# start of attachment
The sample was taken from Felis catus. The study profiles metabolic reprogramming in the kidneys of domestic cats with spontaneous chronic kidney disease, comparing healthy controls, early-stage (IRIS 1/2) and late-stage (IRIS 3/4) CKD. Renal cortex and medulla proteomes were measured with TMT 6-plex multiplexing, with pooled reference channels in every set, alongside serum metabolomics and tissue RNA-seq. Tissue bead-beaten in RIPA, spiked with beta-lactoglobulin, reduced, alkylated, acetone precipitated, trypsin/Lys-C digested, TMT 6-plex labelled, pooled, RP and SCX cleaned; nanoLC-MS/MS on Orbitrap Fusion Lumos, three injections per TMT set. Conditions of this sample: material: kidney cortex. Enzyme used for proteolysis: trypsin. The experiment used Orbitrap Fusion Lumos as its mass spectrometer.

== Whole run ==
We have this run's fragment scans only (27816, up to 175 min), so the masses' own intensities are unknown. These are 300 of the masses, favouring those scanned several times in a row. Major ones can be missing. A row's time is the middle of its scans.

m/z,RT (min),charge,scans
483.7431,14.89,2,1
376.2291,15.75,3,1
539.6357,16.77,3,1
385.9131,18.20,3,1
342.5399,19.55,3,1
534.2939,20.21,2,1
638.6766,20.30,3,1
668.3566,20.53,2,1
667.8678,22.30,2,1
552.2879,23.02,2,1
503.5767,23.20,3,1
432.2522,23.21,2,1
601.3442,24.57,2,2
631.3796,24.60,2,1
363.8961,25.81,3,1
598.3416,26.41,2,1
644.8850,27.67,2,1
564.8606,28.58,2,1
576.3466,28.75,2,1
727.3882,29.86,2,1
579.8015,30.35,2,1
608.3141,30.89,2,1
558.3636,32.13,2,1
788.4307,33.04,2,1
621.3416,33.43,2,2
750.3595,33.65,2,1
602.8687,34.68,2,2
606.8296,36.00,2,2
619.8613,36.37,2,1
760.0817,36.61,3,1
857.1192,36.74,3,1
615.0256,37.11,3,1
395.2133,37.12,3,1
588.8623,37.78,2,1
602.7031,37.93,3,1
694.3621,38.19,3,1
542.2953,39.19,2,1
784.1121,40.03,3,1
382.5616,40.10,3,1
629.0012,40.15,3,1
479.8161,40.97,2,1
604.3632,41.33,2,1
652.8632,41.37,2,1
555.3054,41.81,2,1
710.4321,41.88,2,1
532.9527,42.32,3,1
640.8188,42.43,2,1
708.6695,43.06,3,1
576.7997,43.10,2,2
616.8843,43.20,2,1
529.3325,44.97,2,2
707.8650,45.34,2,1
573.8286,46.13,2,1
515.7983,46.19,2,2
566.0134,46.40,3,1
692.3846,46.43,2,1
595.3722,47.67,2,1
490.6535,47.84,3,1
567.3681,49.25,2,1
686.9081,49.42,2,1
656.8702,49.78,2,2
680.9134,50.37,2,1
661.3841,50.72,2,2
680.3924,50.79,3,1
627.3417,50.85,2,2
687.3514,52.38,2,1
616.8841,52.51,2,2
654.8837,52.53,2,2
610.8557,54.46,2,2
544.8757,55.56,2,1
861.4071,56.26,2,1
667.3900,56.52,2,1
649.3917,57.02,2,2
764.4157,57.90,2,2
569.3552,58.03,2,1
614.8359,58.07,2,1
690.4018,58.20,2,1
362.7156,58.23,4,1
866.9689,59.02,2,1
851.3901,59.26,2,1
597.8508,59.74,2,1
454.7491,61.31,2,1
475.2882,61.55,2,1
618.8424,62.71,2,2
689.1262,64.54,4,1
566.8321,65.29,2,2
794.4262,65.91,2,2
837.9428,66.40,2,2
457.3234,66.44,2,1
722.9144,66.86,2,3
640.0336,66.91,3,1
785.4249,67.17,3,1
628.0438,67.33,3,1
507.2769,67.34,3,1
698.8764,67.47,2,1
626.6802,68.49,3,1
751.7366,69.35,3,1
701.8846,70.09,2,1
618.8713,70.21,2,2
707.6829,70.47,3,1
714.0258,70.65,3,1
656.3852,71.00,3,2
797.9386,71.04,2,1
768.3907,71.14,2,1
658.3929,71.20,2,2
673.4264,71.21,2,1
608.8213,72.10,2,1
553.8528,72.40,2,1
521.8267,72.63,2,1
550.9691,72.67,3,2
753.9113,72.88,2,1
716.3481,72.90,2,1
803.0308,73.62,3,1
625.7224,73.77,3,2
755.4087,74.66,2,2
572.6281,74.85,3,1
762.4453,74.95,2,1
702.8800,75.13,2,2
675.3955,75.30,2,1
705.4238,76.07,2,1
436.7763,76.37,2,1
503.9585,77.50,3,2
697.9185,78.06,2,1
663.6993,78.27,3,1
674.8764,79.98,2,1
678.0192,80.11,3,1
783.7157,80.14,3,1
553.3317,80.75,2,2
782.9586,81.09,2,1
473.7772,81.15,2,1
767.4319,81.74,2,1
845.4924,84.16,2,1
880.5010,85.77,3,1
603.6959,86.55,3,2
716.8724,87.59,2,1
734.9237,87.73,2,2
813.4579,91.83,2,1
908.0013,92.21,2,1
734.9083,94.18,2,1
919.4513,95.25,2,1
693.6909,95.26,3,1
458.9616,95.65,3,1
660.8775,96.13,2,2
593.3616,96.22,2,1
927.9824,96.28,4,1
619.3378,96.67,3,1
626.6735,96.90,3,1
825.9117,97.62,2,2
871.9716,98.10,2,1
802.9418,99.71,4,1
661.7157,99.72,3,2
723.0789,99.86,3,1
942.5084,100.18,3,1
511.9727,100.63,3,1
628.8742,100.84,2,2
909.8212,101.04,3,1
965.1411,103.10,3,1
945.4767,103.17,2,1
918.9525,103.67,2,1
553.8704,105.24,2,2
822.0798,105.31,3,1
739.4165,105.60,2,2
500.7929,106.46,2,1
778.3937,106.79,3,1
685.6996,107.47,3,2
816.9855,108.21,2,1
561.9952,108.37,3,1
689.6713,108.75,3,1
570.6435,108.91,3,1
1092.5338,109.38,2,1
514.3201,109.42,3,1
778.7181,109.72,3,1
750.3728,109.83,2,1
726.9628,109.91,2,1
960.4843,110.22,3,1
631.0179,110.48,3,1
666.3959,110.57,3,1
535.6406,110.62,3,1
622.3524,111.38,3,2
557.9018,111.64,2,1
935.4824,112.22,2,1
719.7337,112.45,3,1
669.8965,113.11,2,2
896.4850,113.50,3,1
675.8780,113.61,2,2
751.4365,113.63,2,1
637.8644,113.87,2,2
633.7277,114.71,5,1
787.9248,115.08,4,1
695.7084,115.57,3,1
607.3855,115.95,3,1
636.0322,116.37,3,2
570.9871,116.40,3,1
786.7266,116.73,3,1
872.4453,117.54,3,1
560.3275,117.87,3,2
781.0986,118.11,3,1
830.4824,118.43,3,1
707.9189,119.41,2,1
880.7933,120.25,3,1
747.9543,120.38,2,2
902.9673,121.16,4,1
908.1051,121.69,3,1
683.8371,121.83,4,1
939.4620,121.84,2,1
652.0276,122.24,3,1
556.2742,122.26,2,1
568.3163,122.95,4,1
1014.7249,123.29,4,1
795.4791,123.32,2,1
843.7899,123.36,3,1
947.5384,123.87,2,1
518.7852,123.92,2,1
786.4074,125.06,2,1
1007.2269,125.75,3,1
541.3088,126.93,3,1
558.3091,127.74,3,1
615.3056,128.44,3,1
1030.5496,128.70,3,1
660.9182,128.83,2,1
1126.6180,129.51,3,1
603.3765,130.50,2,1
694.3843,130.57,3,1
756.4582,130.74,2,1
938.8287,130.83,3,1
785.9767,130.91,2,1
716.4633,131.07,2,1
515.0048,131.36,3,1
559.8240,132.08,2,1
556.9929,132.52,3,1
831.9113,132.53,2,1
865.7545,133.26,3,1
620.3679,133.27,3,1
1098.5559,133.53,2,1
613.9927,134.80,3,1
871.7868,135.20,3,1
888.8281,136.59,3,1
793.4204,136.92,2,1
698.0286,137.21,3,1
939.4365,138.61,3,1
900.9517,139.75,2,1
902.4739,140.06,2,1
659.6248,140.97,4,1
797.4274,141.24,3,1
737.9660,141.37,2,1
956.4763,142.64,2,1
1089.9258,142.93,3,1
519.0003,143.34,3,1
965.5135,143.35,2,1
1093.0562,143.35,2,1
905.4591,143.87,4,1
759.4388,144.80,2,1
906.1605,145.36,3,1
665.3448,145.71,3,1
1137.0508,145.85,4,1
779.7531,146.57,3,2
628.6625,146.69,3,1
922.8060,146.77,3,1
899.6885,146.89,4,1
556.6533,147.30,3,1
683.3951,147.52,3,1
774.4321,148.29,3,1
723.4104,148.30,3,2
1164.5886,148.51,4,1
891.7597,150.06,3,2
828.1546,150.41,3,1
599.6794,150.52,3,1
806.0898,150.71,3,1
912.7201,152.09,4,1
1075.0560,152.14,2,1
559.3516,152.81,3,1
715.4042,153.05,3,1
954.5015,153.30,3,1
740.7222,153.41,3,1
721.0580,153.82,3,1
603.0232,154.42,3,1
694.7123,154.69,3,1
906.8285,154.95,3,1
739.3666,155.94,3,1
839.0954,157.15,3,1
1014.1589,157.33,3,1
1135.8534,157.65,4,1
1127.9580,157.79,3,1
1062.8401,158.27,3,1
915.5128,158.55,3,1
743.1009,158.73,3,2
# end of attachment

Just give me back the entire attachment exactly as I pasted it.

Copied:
The sample was taken from Felis catus. The study profiles metabolic reprogramming in the kidneys of domestic cats with spontaneous chronic kidney disease, comparing healthy controls, early-stage (IRIS 1/2) and late-stage (IRIS 3/4) CKD. Renal cortex and medulla proteomes were measured with TMT 6-plex multiplexing, with pooled reference channels in every set, alongside serum metabolomics and tissue RNA-seq. Tissue bead-beaten in RIPA, spiked with beta-lactoglobulin, reduced, alkylated, acetone precipitated, trypsin/Lys-C digested, TMT 6-plex labelled, pooled, RP and SCX cleaned; nanoLC-MS/MS on Orbitrap Fusion Lumos, three injections per TMT set. Conditions of this sample: material: kidney cortex. Enzyme used for proteolysis: trypsin. The experiment used Orbitrap Fusion Lumos as its mass spectrometer.

== Whole run ==
We have this run's fragment scans only (27816, up to 175 min), so the masses' own intensities are unknown. These are 300 of the masses, favouring those scanned several times in a row. Major ones can be missing. A row's time is the middle of its scans.

m/z,RT (min),charge,scans
483.7431,14.89,2,1
376.2291,15.75,3,1
539.6357,16.77,3,1
385.9131,18.20,3,1
342.5399,19.55,3,1
534.2939,20.21,2,1
638.6766,20.30,3,1
668.3566,20.53,2,1
667.8678,22.30,2,1
552.2879,23.02,2,1
503.5767,23.20,3,1
432.2522,23.21,2,1
601.3442,24.57,2,2
631.3796,24.60,2,1
363.8961,25.81,3,1
598.3416,26.41,2,1
644.8850,27.67,2,1
564.8606,28.58,2,1
576.3466,28.75,2,1
727.3882,29.86,2,1
579.8015,30.35,2,1
608.3141,30.89,2,1
558.3636,32.13,2,1
788.4307,33.04,2,1
621.3416,33.43,2,2
750.3595,33.65,2,1
602.8687,34.68,2,2
606.8296,36.00,2,2
619.8613,36.37,2,1
760.0817,36.61,3,1
857.1192,36.74,3,1
615.0256,37.11,3,1
395.2133,37.12,3,1
588.8623,37.78,2,1
602.7031,37.93,3,1
694.3621,38.19,3,1
542.2953,39.19,2,1
784.1121,40.03,3,1
382.5616,40.10,3,1
629.0012,40.15,3,1
479.8161,40.97,2,1
604.3632,41.33,2,1
652.8632,41.37,2,1
555.3054,41.81,2,1
710.4321,41.88,2,1
532.9527,42.32,3,1
640.8188,42.43,2,1
708.6695,43.06,3,1
576.7997,43.10,2,2
616.8843,43.20,2,1
529.3325,44.97,2,2
707.8650,45.34,2,1
573.8286,46.13,2,1
515.7983,46.19,2,2
566.0134,46.40,3,1
692.3846,46.43,2,1
595.3722,47.67,2,1
490.6535,47.84,3,1
567.3681,49.25,2,1
686.9081,49.42,2,1
656.8702,49.78,2,2
680.9134,50.37,2,1
661.3841,50.72,2,2
680.3924,50.79,3,1
627.3417,50.85,2,2
687.3514,52.38,2,1
616.8841,52.51,2,2
654.8837,52.53,2,2
610.8557,54.46,2,2
544.8757,55.56,2,1
861.4071,56.26,2,1
667.3900,56.52,2,1
649.3917,57.02,2,2
764.4157,57.90,2,2
569.3552,58.03,2,1
614.8359,58.07,2,1
690.4018,58.20,2,1
362.7156,58.23,4,1
866.9689,59.02,2,1
851.3901,59.26,2,1
597.8508,59.74,2,1
454.7491,61.31,2,1
475.2882,61.55,2,1
618.8424,62.71,2,2
689.1262,64.54,4,1
566.8321,65.29,2,2
794.4262,65.91,2,2
837.9428,66.40,2,2
457.3234,66.44,2,1
722.9144,66.86,2,3
640.0336,66.91,3,1
785.4249,67.17,3,1
628.0438,67.33,3,1
507.2769,67.34,3,1
698.8764,67.47,2,1
626.6802,68.49,3,1
751.7366,69.35,3,1
701.8846,70.09,2,1
618.8713,70.21,2,2
707.6829,70.47,3,1
714.0258,70.65,3,1
656.3852,71.00,3,2
797.9386,71.04,2,1
768.3907,71.14,2,1
658.3929,71.20,2,2
673.4264,71.21,2,1
608.8213,72.10,2,1
553.8528,72.40,2,1
521.8267,72.63,2,1
550.9691,72.67,3,2
753.9113,72.88,2,1
716.3481,72.90,2,1
803.0308,73.62,3,1
625.7224,73.77,3,2
755.4087,74.66,2,2
572.6281,74.85,3,1
762.4453,74.95,2,1
702.8800,75.13,2,2
675.3955,75.30,2,1
705.4238,76.07,2,1
436.7763,76.37,2,1
503.9585,77.50,3,2
697.9185,78.06,2,1
663.6993,78.27,3,1
674.8764,79.98,2,1
678.0192,80.11,3,1
783.7157,80.14,3,1
553.3317,80.75,2,2
782.9586,81.09,2,1
473.7772,81.15,2,1
767.4319,81.74,2,1
845.4924,84.16,2,1
880.5010,85.77,3,1
603.6959,86.55,3,2
716.8724,87.59,2,1
734.9237,87.73,2,2
813.4579,91.83,2,1
908.0013,92.21,2,1
734.9083,94.18,2,1
919.4513,95.25,2,1
693.6909,95.26,3,1
458.9616,95.65,3,1
660.8775,96.13,2,2
593.3616,96.22,2,1
927.9824,96.28,4,1
619.3378,96.67,3,1
626.6735,96.90,3,1
825.9117,97.62,2,2
871.9716,98.10,2,1
802.9418,99.71,4,1
661.7157,99.72,3,2
723.0789,99.86,3,1
942.5084,100.18,3,1
511.9727,100.63,3,1
628.8742,100.84,2,2
909.8212,101.04,3,1
965.1411,103.10,3,1
945.4767,103.17,2,1
918.9525,103.67,2,1
553.8704,105.24,2,2
822.0798,105.31,3,1
739.4165,105.60,2,2
500.7929,106.46,2,1
778.3937,106.79,3,1
685.6996,107.47,3,2
816.9855,108.21,2,1
561.9952,108.37,3,1
689.6713,108.75,3,1
570.6435,108.91,3,1
1092.5338,109.38,2,1
514.3201,109.42,3,1
778.7181,109.72,3,1
750.3728,109.83,2,1
726.9628,109.91,2,1
960.4843,110.22,3,1
631.0179,110.48,3,1
666.3959,110.57,3,1
535.6406,110.62,3,1
622.3524,111.38,3,2
557.9018,111.64,2,1
935.4824,112.22,2,1
719.7337,112.45,3,1
669.8965,113.11,2,2
896.4850,113.50,3,1
675.8780,113.61,2,2
751.4365,113.63,2,1
637.8644,113.87,2,2
633.7277,114.71,5,1
787.9248,115.08,4,1
695.7084,115.57,3,1
607.3855,115.95,3,1
636.0322,116.37,3,2
570.9871,116.40,3,1
786.7266,116.73,3,1
872.4453,117.54,3,1
560.3275,117.87,3,2
781.0986,118.11,3,1
830.4824,118.43,3,1
707.9189,119.41,2,1
880.7933,120.25,3,1
747.9543,120.38,2,2
902.9673,121.16,4,1
908.1051,121.69,3,1
683.8371,121.83,4,1
939.4620,121.84,2,1
652.0276,122.24,3,1
556.2742,122.26,2,1
568.3163,122.95,4,1
1014.7249,123.29,4,1
795.4791,123.32,2,1
843.7899,123.36,3,1
947.5384,123.87,2,1
518.7852,123.92,2,1
786.4074,125.06,2,1
1007.2269,125.75,3,1
541.3088,126.93,3,1
558.3091,127.74,3,1
615.3056,128.44,3,1
1030.5496,128.70,3,1
660.9182,128.83,2,1
1126.6180,129.51,3,1
603.3765,130.50,2,1
694.3843,130.57,3,1
756.4582,130.74,2,1
938.8287,130.83,3,1
785.9767,130.91,2,1
716.4633,131.07,2,1
515.0048,131.36,3,1
559.8240,132.08,2,1
556.9929,132.52,3,1
831.9113,132.53,2,1
865.7545,133.26,3,1
620.3679,133.27,3,1
1098.5559,133.53,2,1
613.9927,134.80,3,1
871.7868,135.20,3,1
888.8281,136.59,3,1
793.4204,136.92,2,1
698.0286,137.21,3,1
939.4365,138.61,3,1
900.9517,139.75,2,1
902.4739,140.06,2,1
659.6248,140.97,4,1
797.4274,141.24,3,1
737.9660,141.37,2,1
956.4763,142.64,2,1
1089.9258,142.93,3,1
519.0003,143.34,3,1
965.5135,143.35,2,1
1093.0562,143.35,2,1
905.4591,143.87,4,1
759.4388,144.80,2,1
906.1605,145.36,3,1
665.3448,145.71,3,1
1137.0508,145.85,4,1
779.7531,146.57,3,2
628.6625,146.69,3,1
922.8060,146.77,3,1
899.6885,146.89,4,1
556.6533,147.30,3,1
683.3951,147.52,3,1
774.4321,148.29,3,1
723.4104,148.30,3,2
1164.5886,148.51,4,1
891.7597,150.06,3,2
828.1546,150.41,3,1
599.6794,150.52,3,1
806.0898,150.71,3,1
912.7201,152.09,4,1
1075.0560,152.14,2,1
559.3516,152.81,3,1
715.4042,153.05,3,1
954.5015,153.30,3,1
740.7222,153.41,3,1
721.0580,153.82,3,1
603.0232,154.42,3,1
694.7123,154.69,3,1
906.8285,154.95,3,1
739.3666,155.94,3,1
839.0954,157.15,3,1
1014.1589,157.33,3,1
1135.8534,157.65,4,1
1127.9580,157.79,3,1
1062.8401,158.27,3,1
915.5128,158.55,3,1
743.1009,158.73,3,2